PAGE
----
Monday, October 25, 2010

Java in a TXSeries environment

TXSeries being positioned as a transaction processing platform for traditional applications written on COBOL, C, C++, and PL/I. - predominantly! There's no question asked if the entire application workload is written on Java which obviously would be hosted on a Java EE platform such as IBM WebSphere.

TXSeries and Java architecture

In TXSeries, CICS regions are designed to have a multi-process architecture model. That is, you will find a set of co-ordinated operating system processes running when you start a CICS region. There would be a number of application server processes running (1 to n, that are configurable), which are responsible to run the business transactions/applications. Each of this application server process would then have the JVM initialized, when a Java application is run on it. The classes gets loaded within the JVM heap of the application server process and are not shared with other application server processes.

Running Java programs on TXSeries would suffer performance impacts due to its architecture; nevertheless the Java support on TXSeries has certain advantages like below:
  • To invoke a web service
  • To integrate with external Java applications
  • Access CICS services using JCICS API
To invoke a Java CICS program, you don't need a special semantics... you can just do a EXEC CICS LINK command to call the Java/CICS program. TXSeries takes care of the data conversion between Unicode and your language code page.

There are certain limitations in using the Java support, like for example, you can't deploy an EJB on TXSeries, and only limited set of JCICS API (v1) are supported for TXSeries.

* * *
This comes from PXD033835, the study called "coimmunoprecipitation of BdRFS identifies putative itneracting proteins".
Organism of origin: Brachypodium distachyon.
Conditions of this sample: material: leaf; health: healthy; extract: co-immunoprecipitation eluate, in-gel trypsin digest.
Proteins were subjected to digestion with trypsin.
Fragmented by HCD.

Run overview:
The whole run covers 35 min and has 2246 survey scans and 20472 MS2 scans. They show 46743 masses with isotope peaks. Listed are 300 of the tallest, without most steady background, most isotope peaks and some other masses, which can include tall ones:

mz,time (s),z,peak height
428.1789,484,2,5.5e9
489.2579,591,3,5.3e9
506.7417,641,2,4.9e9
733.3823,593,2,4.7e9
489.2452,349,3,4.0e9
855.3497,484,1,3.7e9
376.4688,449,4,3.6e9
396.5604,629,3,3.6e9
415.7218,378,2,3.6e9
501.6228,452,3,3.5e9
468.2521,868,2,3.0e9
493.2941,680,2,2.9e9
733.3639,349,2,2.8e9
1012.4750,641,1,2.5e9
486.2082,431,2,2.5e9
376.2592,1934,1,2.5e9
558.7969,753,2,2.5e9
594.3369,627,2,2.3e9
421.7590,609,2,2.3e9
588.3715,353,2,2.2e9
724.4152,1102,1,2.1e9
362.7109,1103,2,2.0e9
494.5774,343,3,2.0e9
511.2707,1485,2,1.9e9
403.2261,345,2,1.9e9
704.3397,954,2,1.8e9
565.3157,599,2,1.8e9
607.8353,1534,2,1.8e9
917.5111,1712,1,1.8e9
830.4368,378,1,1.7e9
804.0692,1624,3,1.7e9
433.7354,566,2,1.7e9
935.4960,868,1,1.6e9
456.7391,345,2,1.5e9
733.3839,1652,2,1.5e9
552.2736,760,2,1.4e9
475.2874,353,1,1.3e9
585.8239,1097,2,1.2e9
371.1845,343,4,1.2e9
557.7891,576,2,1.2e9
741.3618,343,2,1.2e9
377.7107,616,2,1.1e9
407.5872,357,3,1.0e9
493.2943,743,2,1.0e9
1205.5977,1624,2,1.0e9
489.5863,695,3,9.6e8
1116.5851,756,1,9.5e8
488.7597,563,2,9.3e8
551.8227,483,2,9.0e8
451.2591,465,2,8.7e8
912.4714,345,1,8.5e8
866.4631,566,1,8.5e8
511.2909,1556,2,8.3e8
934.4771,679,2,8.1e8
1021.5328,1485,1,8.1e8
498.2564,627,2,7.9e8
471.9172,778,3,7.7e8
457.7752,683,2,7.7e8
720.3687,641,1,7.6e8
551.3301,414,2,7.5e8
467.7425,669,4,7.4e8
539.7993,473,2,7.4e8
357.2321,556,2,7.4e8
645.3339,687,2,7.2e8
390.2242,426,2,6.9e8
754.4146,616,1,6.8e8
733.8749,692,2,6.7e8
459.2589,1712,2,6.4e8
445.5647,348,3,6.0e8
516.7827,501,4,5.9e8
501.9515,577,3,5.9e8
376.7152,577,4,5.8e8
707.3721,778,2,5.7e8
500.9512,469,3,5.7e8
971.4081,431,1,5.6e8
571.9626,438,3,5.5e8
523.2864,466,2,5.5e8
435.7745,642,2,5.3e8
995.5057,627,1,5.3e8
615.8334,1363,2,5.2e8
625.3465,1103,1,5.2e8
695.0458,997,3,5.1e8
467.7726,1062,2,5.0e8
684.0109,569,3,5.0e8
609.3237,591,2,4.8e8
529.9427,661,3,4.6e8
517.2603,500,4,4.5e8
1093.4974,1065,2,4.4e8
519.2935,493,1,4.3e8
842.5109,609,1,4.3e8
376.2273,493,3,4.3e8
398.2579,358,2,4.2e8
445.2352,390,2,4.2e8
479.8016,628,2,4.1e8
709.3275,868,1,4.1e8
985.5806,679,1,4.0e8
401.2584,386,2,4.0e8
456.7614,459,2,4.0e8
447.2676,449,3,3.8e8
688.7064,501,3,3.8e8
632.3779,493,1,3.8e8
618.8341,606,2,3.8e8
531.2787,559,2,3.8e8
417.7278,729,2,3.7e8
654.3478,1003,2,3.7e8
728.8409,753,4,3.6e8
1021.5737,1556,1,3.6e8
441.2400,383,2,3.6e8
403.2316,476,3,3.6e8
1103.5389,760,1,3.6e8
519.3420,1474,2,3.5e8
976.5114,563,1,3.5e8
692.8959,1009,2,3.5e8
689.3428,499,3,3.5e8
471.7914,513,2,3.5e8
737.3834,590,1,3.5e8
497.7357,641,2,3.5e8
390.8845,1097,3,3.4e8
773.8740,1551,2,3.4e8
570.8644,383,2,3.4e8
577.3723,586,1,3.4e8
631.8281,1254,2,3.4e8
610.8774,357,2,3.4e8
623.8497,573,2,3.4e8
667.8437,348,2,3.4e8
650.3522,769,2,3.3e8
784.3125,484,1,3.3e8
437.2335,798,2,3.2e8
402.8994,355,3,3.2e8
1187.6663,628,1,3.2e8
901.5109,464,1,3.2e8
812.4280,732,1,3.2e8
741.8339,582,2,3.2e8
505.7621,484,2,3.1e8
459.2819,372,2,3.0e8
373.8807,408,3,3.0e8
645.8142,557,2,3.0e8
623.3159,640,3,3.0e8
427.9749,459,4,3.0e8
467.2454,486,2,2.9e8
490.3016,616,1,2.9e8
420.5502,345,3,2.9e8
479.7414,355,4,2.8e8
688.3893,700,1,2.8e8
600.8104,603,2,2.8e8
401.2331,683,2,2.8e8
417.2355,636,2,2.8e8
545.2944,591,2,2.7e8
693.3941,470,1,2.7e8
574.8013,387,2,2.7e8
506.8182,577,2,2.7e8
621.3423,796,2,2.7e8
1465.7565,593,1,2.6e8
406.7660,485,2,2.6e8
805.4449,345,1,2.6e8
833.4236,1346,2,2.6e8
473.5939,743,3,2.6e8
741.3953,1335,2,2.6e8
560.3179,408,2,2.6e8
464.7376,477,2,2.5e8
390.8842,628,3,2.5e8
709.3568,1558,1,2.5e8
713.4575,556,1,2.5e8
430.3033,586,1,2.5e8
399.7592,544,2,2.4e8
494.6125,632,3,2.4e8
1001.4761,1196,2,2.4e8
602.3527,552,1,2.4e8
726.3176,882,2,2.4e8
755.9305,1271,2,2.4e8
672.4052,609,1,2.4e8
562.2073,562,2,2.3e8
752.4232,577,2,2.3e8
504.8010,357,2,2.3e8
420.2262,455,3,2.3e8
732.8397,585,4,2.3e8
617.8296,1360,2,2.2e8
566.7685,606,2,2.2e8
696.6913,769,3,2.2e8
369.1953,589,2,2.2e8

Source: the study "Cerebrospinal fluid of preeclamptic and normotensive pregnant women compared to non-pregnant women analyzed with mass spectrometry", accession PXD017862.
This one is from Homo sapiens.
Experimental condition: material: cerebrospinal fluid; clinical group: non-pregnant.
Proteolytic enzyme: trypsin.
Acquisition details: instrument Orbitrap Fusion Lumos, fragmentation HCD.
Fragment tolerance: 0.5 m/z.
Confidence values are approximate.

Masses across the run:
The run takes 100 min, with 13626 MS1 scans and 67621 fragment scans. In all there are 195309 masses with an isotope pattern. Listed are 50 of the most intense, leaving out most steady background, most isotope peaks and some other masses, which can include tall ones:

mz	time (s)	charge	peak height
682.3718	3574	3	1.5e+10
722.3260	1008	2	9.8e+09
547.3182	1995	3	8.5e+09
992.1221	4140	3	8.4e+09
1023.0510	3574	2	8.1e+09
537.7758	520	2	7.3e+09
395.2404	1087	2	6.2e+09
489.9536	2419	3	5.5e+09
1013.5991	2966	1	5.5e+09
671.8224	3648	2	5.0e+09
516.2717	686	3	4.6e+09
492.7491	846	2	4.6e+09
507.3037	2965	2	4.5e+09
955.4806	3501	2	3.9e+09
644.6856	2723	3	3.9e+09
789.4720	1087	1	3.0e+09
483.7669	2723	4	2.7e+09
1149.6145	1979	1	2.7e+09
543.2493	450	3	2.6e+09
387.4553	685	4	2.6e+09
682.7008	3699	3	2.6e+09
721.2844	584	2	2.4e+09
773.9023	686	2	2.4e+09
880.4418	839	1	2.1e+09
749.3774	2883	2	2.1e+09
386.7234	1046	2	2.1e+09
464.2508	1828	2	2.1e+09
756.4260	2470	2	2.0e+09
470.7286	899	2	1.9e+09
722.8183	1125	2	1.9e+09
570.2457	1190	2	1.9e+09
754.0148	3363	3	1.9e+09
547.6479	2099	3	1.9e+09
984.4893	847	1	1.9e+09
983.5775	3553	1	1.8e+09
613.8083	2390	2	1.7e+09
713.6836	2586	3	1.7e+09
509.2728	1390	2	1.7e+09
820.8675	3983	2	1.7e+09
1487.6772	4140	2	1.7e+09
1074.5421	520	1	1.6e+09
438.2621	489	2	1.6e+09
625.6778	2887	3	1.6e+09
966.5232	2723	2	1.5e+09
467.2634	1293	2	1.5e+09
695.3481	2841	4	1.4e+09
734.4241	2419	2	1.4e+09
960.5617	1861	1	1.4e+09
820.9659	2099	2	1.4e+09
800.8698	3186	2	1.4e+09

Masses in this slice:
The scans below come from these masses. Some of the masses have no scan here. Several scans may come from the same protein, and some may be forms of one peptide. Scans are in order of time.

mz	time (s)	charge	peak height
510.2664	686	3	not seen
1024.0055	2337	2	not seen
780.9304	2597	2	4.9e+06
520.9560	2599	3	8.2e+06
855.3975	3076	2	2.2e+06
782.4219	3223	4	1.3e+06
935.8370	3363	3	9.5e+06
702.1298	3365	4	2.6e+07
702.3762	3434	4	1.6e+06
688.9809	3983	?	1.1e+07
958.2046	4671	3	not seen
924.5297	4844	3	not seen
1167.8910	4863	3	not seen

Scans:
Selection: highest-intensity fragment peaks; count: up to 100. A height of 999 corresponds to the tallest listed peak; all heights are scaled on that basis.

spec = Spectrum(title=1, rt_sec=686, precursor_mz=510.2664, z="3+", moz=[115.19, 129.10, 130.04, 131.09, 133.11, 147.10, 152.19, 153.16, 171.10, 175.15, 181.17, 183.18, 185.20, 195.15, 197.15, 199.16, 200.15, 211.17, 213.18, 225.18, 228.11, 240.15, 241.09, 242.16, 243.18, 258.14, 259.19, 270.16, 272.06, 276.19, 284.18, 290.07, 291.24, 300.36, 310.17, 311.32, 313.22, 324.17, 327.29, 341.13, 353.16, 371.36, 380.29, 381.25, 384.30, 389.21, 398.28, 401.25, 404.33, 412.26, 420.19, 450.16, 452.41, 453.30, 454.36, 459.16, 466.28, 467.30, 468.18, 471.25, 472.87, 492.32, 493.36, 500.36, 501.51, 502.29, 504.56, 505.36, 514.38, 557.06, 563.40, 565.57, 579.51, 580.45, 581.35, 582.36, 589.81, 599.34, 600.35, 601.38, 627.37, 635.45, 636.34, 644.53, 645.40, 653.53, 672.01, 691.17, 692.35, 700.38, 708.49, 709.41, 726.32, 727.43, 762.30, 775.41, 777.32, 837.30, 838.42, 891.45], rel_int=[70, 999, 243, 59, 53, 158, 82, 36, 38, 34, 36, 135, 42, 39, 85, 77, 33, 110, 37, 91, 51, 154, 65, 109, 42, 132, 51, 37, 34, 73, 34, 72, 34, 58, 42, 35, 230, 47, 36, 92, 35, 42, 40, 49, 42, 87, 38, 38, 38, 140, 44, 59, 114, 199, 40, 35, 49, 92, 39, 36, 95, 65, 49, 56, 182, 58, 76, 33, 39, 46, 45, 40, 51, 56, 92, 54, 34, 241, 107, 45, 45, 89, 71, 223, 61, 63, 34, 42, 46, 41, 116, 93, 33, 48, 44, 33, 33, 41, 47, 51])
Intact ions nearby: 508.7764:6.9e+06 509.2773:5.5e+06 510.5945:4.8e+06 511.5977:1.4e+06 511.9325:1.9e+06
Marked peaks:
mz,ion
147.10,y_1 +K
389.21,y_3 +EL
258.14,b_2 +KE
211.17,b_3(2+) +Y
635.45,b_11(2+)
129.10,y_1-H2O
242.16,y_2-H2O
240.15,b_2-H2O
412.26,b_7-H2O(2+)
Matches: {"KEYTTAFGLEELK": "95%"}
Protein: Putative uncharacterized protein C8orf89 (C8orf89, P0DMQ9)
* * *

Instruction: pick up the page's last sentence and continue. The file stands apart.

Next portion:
You can use Rational Application Developer (RAD) tooling for developing TXSeries/Java applications.

For more information on the Java support on TXSeries refer to the following:

TXSeries Redbooks: (section 3.6.1. details programming in Java)

TXSeries IEA Website material:

Tuesday, October 19, 2010

Smarter Work Load Management Tool

I don't think that Work Load Management terms are anything new to us! There are loads of load balancing software tools available...These are required tools for providing scalability for your business applications running on different or same hardwares... providing horizontal scaling.

I know that Oracle Tuxedo provides clustering mechanisms that would route the incoming requests across a cluster of servers configured... in a round robin fashion or may be in some pre-determined fashion... So to scale your applications, cluster whatever machines you have (same or different hardware), deploy your application in each of them, job done, do you think?... well you may just run in to various problems if you do that!

There is more towards work load management tool these days than just to route the work!. That's why I call them as a Smarter Work Load Management tool... Say for instance it is very unlikely to have all the hardware machines on which your applications deployed are of the same horse power, and what if you wanted to make old systems to take part of the same cluster but doing relatively less load of work that the rest powerful machines? What if you want to route requests based on the data that is incoming (say route to a Geo specific server)? What if you wanted to take some machines out of the clusters for maintenance dynamically without stopping or interrupting your business? What if you wanted to send only certain number of requests irrespective of how powerful the machines are (partitioning)... Well there are loads of intuitive reasons such as these, which makes a primitive work load management tool inefficient, if not all, in most of the deployment scenarios. Doesn't addressing these make a smarter work load management tool?.

Answers to the above questions is what you would find as a feature in the Websphere TXSeries CICS software...With a license of TXSeries in hand, you get a fully functional Work Load Management tool with no additional cost... so when your business grows or want to scale your applications horizontally, you don't need to worry on buying additional tools/softwares. There are numerous ways you can configure the WLM tool in TXSeries, which makes it more appealing and flexible in a clustered environment. A true value for money feature!

Smarter Migration of Oracle Tuxedo applications on to a IBM platform